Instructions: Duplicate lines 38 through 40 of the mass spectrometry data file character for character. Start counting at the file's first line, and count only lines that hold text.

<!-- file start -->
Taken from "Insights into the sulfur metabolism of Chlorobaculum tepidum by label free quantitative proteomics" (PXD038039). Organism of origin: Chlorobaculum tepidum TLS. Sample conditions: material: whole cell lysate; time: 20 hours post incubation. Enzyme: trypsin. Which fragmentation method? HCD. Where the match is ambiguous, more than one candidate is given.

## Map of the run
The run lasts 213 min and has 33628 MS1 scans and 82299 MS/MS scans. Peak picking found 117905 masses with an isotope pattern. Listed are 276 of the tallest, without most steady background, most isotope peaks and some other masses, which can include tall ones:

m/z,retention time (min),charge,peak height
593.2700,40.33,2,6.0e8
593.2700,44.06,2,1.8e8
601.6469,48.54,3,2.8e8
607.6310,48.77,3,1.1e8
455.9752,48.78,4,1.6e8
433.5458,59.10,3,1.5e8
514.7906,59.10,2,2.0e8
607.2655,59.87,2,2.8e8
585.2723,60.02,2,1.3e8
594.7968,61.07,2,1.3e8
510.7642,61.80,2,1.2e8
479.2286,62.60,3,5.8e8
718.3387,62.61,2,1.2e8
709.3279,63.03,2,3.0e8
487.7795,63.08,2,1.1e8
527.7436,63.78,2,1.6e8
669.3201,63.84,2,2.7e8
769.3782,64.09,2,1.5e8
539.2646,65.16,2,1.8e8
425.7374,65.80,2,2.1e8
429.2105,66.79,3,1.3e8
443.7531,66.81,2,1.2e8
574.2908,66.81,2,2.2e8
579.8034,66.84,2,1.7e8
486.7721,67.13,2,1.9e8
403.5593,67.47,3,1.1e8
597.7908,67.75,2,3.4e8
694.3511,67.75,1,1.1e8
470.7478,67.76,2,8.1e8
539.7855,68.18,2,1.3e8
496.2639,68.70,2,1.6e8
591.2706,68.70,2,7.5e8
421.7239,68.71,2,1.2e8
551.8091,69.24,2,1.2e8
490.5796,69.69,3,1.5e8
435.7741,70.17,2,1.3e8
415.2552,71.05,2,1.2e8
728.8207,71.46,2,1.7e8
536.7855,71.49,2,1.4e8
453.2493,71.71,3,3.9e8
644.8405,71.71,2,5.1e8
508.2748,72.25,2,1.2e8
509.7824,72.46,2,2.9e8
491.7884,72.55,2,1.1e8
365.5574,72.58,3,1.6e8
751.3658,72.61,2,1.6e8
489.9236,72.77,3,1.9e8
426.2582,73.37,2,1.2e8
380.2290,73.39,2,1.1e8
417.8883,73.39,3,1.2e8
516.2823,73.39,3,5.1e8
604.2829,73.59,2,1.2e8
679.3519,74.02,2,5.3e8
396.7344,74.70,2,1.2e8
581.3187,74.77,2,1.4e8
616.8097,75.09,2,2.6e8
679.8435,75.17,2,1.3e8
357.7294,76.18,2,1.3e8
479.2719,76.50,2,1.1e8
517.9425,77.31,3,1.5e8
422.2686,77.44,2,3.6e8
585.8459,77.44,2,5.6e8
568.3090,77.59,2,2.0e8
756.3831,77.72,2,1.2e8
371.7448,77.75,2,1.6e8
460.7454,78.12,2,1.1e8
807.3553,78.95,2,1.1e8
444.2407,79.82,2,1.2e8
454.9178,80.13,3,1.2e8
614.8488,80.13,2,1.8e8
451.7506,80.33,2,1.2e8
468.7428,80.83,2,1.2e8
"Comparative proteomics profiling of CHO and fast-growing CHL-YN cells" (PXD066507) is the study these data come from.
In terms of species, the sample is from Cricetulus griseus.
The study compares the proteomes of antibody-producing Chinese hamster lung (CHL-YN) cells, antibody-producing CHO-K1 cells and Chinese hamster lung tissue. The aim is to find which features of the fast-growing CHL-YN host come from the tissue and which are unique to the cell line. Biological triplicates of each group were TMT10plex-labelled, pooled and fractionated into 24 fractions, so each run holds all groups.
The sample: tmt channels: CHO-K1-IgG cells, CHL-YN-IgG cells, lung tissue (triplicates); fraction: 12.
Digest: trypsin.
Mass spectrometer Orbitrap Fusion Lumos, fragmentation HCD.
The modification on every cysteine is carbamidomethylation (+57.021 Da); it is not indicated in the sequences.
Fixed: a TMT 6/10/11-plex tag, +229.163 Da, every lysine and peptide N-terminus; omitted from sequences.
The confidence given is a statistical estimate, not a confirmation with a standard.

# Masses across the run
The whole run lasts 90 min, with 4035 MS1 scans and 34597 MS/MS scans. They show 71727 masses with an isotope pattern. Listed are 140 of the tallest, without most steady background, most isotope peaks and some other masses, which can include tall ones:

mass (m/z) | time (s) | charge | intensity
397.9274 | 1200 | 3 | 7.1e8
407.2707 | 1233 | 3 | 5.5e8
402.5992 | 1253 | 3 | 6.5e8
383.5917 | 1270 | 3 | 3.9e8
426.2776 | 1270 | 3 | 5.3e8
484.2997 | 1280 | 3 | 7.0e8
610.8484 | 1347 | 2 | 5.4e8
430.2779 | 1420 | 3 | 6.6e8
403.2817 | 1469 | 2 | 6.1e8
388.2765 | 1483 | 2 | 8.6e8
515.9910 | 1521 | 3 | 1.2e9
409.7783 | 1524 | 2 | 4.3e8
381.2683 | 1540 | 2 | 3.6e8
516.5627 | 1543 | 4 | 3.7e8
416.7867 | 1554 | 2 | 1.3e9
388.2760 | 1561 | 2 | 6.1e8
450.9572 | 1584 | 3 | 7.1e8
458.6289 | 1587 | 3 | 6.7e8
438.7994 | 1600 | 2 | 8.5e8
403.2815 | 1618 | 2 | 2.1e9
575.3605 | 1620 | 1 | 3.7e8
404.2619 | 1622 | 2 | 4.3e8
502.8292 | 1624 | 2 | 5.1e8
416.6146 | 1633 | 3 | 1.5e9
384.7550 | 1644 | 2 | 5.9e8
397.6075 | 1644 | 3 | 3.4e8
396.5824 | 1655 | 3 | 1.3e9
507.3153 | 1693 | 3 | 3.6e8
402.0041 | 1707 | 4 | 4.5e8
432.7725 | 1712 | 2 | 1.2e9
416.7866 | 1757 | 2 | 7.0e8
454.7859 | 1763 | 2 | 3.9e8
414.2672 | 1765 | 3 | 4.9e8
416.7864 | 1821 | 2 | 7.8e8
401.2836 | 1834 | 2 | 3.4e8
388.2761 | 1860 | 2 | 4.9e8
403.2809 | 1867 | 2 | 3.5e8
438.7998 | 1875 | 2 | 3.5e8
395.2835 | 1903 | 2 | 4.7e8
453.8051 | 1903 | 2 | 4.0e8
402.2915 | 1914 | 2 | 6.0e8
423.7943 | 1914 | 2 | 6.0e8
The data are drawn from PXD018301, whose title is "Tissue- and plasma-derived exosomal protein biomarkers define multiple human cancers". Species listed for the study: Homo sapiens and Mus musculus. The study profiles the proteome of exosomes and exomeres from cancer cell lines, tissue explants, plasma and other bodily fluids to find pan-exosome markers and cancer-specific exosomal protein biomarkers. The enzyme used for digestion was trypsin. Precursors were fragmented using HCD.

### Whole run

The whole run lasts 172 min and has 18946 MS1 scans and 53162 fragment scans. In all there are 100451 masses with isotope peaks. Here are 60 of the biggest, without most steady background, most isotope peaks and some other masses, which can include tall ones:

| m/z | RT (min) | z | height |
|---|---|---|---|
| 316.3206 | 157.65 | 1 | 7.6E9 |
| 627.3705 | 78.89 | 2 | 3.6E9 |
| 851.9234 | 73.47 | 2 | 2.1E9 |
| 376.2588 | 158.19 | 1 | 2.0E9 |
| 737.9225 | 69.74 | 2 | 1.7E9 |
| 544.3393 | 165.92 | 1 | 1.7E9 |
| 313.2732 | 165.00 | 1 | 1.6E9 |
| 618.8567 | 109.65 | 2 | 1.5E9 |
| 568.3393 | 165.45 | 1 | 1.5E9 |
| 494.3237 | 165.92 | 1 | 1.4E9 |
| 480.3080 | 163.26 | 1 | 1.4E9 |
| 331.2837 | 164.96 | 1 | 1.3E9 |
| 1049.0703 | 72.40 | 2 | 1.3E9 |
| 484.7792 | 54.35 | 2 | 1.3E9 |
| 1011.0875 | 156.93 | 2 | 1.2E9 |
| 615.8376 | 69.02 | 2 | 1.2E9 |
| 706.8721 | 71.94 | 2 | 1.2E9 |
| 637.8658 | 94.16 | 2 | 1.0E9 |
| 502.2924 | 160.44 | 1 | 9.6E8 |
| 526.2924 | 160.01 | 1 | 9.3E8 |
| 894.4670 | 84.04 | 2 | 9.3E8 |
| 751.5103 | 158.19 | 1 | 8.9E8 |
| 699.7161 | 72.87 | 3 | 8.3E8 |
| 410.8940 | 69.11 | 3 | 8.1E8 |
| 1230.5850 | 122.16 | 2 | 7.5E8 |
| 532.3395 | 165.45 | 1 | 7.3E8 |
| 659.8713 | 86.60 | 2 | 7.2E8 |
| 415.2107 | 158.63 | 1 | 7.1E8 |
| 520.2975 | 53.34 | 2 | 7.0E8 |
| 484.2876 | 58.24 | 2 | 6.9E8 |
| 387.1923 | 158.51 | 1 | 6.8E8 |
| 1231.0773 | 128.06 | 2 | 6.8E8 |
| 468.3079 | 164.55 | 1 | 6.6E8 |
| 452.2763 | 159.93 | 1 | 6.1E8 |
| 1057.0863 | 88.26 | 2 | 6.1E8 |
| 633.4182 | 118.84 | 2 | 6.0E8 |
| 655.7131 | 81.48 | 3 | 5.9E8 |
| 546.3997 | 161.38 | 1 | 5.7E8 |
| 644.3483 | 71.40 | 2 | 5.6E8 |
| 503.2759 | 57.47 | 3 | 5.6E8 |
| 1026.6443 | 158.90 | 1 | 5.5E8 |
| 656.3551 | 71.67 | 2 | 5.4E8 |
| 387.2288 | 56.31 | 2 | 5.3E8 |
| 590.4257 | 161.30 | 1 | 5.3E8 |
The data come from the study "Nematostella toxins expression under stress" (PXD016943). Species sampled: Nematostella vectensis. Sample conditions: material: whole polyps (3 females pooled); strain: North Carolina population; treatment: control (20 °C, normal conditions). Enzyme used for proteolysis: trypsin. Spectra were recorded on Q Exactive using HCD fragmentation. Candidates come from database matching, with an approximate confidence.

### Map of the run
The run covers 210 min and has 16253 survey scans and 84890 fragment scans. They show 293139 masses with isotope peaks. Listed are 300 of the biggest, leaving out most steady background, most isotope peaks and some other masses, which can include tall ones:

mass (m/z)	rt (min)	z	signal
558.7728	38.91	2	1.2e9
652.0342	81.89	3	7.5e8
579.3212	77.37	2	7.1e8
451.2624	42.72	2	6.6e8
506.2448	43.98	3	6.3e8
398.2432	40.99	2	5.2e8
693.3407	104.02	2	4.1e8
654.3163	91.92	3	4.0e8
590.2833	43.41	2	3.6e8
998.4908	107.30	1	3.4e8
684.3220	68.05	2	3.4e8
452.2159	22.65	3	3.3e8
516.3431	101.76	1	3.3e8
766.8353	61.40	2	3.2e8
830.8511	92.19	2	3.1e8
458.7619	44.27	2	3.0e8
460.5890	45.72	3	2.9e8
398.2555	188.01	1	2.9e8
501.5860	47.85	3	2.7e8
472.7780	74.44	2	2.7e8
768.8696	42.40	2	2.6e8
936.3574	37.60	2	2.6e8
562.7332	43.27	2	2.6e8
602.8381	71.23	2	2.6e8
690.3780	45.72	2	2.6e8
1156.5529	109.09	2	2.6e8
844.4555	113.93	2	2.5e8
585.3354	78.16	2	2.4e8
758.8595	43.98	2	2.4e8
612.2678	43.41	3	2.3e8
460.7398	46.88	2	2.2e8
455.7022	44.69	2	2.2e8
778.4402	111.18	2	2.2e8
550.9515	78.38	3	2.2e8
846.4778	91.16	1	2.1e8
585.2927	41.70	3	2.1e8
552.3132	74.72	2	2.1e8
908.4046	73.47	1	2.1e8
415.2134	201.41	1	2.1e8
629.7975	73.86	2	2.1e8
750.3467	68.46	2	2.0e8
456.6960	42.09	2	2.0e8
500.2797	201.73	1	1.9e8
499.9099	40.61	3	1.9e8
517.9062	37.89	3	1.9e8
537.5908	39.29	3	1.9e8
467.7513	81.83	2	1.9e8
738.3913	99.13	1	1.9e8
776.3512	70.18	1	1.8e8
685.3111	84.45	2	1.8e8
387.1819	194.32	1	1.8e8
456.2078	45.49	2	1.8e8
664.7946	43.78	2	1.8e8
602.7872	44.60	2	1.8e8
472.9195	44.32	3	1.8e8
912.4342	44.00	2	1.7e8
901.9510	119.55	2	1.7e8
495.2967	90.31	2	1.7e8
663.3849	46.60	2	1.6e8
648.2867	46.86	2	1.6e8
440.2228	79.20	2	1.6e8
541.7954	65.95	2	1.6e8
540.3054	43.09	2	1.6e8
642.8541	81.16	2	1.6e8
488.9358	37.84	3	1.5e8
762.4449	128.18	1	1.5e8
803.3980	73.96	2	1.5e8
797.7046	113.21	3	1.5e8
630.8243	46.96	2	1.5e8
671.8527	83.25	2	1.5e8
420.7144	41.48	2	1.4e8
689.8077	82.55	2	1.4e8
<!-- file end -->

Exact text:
551.8091,69.24,2,1.2e8
490.5796,69.69,3,1.5e8
435.7741,70.17,2,1.3e8